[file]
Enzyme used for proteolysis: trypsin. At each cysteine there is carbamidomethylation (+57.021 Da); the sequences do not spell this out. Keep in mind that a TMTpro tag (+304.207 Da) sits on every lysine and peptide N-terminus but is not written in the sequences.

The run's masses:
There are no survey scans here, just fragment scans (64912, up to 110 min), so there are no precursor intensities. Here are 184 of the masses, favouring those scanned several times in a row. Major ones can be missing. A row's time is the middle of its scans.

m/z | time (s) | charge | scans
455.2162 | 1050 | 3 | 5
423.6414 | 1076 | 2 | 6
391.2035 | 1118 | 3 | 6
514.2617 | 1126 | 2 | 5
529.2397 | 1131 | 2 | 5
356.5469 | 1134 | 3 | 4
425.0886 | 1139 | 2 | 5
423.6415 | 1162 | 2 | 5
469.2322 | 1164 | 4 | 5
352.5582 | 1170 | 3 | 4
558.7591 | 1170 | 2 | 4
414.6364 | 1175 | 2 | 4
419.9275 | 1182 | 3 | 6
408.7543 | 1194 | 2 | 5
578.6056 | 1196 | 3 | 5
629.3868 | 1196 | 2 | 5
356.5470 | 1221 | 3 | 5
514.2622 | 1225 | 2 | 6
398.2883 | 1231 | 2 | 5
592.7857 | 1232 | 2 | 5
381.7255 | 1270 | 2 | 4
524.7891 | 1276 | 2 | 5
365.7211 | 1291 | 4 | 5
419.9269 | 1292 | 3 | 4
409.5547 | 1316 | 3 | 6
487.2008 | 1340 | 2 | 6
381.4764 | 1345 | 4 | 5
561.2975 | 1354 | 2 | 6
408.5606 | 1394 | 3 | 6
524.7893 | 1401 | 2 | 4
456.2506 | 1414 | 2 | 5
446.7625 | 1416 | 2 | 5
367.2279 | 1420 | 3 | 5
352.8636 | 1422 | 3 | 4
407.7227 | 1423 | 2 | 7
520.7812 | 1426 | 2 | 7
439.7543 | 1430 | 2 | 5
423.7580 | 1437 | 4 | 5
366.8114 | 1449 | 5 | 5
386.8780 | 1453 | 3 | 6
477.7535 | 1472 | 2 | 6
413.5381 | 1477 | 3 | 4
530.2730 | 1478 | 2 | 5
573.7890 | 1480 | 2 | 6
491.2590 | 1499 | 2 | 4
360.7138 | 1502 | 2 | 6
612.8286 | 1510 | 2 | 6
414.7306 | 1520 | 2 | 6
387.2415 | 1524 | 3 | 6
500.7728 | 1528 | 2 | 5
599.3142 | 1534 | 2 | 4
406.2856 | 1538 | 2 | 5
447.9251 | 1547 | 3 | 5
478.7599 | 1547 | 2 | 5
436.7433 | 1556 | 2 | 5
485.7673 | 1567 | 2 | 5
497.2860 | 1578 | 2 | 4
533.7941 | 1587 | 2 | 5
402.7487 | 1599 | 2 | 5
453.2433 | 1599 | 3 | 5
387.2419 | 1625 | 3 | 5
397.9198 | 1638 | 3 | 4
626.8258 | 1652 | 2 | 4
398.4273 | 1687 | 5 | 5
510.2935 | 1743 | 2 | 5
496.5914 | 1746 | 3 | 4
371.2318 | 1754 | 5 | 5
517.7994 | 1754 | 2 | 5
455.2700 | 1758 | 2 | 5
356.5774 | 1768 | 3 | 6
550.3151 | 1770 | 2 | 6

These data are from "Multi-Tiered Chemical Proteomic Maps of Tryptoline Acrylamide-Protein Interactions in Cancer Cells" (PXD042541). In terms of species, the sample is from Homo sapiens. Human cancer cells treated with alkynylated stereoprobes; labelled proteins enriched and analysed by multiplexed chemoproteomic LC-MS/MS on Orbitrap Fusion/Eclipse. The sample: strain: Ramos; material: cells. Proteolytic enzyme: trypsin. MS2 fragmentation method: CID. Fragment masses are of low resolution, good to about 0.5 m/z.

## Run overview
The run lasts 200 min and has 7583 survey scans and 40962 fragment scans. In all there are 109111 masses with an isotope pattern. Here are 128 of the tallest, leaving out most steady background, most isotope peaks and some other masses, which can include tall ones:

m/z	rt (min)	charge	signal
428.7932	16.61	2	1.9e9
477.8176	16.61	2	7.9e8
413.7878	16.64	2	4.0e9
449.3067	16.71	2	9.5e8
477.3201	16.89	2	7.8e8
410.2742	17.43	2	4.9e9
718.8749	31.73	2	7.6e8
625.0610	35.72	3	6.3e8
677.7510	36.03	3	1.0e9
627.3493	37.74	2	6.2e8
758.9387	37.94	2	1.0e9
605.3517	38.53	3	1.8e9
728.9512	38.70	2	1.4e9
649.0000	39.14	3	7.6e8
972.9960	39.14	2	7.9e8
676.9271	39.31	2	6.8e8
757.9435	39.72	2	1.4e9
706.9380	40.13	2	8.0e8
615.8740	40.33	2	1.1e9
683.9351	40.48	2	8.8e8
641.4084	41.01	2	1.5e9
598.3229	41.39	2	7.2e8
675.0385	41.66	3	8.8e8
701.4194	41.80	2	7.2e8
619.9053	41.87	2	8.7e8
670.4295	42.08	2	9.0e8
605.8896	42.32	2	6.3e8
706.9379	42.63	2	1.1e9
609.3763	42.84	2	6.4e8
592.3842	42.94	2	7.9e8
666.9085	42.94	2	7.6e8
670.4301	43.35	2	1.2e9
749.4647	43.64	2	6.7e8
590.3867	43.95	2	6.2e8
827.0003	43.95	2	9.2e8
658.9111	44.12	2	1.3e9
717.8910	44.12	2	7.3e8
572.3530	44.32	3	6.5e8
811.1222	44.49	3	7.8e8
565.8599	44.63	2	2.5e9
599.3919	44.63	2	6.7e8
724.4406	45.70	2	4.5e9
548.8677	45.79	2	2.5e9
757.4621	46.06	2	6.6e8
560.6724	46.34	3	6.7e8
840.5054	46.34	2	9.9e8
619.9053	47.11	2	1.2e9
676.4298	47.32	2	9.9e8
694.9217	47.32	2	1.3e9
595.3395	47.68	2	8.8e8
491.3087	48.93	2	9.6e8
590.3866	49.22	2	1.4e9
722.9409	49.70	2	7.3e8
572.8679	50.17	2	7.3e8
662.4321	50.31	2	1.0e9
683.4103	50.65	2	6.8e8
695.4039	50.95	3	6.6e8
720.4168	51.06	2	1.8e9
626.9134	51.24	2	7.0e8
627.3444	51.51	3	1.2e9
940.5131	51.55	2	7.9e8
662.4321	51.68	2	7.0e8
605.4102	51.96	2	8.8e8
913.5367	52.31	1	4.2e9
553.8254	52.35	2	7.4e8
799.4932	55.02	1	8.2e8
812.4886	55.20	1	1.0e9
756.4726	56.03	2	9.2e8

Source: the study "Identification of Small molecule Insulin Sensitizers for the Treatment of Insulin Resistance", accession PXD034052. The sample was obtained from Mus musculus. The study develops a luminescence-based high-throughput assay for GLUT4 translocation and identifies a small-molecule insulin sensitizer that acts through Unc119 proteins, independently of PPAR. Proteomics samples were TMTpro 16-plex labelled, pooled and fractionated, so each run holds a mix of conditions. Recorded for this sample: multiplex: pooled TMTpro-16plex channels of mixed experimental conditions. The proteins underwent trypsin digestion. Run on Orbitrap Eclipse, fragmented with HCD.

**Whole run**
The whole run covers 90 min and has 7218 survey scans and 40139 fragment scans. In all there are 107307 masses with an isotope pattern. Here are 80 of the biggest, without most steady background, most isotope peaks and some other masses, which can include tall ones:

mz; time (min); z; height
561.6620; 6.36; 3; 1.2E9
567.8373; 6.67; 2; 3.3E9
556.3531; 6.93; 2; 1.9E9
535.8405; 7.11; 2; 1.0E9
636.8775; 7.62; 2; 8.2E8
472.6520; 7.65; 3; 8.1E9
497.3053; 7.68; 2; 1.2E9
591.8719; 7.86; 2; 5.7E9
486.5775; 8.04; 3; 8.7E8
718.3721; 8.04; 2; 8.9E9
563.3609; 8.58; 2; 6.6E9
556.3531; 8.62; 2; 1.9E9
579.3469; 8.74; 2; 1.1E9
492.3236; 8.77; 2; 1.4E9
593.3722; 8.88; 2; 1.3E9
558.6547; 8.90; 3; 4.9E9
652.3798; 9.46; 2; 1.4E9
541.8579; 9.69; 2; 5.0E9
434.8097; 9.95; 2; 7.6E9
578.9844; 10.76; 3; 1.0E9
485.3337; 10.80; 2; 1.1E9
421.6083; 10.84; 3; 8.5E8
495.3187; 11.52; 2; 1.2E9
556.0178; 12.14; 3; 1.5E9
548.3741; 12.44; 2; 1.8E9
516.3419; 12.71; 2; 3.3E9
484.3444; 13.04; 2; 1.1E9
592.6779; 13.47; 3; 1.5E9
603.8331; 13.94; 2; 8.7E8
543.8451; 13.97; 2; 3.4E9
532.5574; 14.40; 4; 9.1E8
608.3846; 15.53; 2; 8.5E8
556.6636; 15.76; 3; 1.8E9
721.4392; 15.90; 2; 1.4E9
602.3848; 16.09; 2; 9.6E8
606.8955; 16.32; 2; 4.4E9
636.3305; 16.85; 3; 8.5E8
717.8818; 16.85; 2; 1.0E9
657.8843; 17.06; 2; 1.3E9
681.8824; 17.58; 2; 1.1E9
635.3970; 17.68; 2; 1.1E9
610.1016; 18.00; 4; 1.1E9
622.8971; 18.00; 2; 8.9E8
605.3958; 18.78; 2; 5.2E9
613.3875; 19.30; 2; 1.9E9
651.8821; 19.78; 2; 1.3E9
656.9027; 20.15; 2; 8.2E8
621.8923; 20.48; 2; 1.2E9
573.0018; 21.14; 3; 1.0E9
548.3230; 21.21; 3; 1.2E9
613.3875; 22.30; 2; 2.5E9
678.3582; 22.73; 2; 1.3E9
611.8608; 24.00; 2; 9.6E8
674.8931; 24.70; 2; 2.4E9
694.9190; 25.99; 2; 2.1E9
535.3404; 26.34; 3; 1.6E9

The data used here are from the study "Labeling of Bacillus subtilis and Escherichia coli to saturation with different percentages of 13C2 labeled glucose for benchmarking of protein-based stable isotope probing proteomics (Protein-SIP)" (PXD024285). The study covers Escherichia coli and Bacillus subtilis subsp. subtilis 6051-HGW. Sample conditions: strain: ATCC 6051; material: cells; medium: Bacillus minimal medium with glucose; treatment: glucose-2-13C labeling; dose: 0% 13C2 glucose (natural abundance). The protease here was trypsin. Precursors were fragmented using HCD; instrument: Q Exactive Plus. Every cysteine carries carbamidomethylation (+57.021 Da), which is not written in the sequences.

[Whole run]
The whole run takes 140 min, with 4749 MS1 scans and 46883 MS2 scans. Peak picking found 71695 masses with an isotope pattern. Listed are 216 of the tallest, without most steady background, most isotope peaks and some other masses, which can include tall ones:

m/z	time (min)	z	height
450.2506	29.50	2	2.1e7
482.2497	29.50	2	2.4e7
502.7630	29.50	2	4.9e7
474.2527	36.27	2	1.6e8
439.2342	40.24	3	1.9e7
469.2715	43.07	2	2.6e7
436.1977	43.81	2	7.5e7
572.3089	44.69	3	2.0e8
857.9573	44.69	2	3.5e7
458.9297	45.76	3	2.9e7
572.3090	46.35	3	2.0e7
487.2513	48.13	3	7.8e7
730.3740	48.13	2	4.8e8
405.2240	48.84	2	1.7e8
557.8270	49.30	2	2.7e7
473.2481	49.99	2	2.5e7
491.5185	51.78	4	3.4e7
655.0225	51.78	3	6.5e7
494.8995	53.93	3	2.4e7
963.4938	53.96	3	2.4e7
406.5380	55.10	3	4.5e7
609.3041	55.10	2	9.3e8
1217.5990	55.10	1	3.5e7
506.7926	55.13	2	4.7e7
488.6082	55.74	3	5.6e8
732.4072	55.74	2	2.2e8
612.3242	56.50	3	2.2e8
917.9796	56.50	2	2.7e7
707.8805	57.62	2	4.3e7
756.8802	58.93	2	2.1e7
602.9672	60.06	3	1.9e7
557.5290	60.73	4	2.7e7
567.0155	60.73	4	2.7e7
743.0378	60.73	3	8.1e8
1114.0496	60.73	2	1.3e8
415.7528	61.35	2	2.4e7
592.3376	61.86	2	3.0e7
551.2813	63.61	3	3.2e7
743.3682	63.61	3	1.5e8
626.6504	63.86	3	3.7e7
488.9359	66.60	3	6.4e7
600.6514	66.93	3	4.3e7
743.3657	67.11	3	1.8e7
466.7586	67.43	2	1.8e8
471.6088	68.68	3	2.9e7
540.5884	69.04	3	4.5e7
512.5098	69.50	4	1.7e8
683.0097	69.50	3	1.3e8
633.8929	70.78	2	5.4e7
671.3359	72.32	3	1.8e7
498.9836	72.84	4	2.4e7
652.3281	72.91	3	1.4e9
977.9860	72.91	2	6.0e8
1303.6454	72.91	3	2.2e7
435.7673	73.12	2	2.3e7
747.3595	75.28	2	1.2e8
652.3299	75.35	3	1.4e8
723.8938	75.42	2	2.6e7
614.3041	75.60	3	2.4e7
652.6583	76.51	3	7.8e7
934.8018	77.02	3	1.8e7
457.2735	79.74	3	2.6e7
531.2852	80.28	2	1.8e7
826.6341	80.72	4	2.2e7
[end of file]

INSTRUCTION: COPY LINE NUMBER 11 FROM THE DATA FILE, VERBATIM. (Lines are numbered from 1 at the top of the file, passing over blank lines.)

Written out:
425.0886 | 1139 | 2 | 5